When I was with my abuser, he made it a point to make me feel like I wasn’t good enough.  He pointed out that I couldn’t handle “any little thing” and regularly pointed out everything he thought was wrong with me.  He truly believed that I was Imageweak and couldn’t handle life.  Doing a half ironman (especially after selling my rings to buy a bike) will be my way of saying “hey pal, you couldn’t have been more wrong about me.”  Even more than that, it addresses those little twinges of doubt that linger even years after the abuse.  That little voice that creeps up and tells you that he may have been right...there’s no better way to silence it than prove it wrong.

At the end of the day, when I am out there in the midst of a race hating life and wanting to quit- that is when I am learning who I am and growing.  That is when I feel most alive. I’m not out there to break any records or compete with anyone else.  I am out there for me.  It’s an investment in becoming the best possible version of myself.  I don’t need cheerleaders at the sidelines or pats on the back, I just need me and the course.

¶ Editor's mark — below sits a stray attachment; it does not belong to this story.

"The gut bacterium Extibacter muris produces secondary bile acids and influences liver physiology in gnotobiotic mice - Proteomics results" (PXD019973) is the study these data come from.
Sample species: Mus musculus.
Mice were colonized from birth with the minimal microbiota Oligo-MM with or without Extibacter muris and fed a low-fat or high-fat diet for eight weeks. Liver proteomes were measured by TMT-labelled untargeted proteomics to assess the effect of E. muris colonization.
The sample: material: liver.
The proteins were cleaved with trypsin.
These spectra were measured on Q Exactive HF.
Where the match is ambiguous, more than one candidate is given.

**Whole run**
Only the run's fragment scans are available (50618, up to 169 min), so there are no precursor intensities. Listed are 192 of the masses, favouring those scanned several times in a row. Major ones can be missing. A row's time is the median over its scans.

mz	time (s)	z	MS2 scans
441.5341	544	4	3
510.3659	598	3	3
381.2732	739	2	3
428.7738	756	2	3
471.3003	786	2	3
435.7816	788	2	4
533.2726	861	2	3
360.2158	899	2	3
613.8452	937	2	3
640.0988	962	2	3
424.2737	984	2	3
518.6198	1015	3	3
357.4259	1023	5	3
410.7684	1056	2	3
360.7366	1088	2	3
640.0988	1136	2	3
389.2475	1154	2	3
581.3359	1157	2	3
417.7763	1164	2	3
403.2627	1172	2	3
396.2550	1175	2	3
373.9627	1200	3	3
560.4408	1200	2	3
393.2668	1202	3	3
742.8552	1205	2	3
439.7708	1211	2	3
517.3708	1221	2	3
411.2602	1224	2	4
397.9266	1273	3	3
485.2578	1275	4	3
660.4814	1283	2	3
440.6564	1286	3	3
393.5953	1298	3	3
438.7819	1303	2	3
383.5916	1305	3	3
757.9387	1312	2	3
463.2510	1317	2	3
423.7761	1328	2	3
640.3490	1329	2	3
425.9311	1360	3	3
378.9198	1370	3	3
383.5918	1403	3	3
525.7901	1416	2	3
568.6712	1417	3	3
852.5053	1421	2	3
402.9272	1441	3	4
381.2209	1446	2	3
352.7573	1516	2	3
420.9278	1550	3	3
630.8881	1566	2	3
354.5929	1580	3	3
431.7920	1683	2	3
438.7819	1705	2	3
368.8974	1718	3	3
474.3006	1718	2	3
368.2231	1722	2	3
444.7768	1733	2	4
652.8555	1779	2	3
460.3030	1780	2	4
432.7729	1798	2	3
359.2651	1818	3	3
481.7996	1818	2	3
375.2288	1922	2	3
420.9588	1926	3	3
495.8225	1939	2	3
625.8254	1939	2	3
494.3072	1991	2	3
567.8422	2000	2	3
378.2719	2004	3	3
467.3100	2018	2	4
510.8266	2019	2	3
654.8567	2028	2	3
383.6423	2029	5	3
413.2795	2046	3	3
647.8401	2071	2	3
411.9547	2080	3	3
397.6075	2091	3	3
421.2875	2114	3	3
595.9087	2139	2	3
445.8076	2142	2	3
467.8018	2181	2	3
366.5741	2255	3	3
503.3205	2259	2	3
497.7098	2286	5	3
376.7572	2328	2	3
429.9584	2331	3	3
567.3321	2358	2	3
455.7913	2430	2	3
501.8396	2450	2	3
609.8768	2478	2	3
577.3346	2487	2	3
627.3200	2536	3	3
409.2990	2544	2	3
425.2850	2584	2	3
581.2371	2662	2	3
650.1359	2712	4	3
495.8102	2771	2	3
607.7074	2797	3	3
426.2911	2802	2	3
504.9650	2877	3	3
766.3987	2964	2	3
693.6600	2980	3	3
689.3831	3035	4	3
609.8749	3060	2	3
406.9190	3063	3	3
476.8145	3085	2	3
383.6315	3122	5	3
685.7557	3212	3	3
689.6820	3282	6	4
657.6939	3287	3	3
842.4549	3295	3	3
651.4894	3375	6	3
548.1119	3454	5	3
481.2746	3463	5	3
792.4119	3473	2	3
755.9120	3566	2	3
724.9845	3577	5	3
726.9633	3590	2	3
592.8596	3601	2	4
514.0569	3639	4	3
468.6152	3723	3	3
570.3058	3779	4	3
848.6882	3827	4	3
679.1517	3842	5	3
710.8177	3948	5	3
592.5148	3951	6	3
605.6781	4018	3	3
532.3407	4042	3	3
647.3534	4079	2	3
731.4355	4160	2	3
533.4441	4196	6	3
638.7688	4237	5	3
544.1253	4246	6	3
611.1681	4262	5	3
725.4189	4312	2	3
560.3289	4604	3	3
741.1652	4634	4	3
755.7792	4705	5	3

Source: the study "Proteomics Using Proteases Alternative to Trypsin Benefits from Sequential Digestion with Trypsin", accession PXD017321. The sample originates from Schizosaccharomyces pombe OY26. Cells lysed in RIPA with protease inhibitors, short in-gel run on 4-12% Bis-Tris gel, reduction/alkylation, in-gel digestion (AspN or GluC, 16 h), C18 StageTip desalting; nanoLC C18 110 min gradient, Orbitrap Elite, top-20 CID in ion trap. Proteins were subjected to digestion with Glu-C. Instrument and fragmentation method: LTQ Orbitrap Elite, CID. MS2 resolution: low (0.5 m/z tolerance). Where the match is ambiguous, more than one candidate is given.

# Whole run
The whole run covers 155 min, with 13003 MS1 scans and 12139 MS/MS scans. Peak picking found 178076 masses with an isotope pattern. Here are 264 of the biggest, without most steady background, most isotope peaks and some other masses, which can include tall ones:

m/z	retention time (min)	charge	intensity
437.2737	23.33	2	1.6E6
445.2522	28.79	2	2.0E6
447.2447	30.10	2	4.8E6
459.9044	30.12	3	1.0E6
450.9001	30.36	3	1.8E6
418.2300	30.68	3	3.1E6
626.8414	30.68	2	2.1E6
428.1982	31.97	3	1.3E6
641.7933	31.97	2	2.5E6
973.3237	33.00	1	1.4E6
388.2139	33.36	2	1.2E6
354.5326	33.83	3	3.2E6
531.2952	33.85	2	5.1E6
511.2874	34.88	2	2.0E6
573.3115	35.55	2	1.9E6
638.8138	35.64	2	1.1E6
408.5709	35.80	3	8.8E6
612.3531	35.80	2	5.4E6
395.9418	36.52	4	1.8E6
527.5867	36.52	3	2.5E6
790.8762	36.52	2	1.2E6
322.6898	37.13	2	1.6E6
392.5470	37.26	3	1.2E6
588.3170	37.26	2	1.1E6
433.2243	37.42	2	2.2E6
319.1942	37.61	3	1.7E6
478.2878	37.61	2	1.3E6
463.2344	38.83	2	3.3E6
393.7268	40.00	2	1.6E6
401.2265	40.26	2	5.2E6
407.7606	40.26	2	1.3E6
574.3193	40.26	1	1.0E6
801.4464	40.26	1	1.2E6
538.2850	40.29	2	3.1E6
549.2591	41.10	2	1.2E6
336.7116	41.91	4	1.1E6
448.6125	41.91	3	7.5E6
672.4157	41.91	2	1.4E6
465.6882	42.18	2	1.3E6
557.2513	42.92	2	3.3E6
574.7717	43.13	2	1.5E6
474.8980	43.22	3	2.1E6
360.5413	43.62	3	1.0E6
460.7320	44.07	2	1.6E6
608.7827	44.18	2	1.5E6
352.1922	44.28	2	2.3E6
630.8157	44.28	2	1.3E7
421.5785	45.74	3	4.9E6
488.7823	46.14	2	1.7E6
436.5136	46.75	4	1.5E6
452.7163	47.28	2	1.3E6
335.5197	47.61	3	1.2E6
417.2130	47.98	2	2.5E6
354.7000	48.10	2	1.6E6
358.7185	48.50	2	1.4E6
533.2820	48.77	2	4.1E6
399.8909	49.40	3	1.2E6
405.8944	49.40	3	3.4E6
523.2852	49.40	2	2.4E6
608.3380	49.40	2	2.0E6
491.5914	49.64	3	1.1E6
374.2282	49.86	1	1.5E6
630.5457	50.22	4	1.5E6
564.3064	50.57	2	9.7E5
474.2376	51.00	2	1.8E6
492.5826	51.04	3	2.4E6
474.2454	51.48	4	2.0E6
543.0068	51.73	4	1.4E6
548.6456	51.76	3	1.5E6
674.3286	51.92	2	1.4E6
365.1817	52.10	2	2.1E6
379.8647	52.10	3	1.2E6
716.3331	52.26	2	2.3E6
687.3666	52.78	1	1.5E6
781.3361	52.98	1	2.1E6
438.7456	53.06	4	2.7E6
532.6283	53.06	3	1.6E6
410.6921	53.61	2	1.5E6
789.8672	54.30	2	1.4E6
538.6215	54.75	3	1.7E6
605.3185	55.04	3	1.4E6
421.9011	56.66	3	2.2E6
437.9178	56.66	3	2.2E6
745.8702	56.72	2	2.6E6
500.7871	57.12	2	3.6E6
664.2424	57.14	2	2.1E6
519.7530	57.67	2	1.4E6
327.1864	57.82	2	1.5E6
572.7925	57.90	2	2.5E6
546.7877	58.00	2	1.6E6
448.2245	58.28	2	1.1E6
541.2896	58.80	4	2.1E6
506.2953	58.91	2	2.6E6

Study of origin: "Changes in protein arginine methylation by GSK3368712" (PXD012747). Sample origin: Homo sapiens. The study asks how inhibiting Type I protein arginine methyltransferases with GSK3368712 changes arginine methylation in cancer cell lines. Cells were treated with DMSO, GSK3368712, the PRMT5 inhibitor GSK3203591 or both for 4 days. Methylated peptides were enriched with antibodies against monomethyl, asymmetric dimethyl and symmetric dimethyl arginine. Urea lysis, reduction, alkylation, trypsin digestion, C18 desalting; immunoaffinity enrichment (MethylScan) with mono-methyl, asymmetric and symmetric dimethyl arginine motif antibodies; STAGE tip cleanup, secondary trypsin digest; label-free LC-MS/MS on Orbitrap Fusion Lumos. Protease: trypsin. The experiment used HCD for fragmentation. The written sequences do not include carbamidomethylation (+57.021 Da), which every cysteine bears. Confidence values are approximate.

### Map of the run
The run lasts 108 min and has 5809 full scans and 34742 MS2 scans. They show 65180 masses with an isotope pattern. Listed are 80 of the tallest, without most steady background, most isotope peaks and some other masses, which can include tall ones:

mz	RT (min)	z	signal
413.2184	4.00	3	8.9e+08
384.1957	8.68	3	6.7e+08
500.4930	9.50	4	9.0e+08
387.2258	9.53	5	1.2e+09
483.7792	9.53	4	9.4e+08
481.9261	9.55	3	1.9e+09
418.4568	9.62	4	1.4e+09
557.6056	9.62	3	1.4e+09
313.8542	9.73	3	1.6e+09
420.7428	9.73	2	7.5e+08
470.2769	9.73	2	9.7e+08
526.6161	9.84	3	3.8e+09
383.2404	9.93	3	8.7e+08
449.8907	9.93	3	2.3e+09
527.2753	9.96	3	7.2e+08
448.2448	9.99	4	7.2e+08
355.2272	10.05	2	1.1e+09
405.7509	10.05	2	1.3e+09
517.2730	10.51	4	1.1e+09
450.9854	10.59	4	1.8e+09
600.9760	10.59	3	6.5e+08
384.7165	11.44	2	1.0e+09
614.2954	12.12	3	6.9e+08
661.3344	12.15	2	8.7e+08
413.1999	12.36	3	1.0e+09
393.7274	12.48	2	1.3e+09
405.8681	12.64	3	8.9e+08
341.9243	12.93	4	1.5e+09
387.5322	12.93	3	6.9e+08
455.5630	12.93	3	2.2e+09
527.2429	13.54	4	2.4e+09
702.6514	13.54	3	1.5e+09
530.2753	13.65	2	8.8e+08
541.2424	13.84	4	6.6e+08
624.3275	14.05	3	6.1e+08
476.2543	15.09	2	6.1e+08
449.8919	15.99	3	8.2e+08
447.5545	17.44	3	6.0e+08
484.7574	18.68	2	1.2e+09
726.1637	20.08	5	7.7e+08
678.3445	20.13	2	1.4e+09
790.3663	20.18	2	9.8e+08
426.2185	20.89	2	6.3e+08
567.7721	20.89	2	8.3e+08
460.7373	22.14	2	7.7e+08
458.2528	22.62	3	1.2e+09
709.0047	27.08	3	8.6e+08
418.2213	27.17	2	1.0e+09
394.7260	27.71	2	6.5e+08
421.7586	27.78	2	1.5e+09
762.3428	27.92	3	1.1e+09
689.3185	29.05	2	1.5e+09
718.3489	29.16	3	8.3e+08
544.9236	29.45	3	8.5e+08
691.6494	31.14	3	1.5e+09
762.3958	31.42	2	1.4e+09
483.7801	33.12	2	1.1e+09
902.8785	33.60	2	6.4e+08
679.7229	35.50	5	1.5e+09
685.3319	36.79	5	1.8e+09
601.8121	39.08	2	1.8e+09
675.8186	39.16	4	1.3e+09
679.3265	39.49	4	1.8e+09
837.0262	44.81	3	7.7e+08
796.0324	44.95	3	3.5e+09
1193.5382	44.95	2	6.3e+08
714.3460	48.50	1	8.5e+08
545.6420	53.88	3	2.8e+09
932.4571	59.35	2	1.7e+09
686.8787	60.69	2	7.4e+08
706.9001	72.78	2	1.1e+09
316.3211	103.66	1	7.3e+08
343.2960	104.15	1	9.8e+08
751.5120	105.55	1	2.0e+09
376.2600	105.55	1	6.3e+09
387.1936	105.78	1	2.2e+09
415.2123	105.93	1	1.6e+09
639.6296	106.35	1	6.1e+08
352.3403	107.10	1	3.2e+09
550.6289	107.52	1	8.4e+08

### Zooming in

I am ok if people don’t understand the why or think I’m strange.  I’ve never been one to follow the crowd anyhow.  The bottom line is I don’t know how to do anything half assed.  Anything I am going to spend energy on- from my job to my life- I am going to give 100%.  Therefore, if I am going to sign up for an event, it’s going to be the toughest one I can handle.  In this case, it’s a half ironman. After that who knows… maybe a full ironman, and no I probably won’t share that I’m training for it. 😉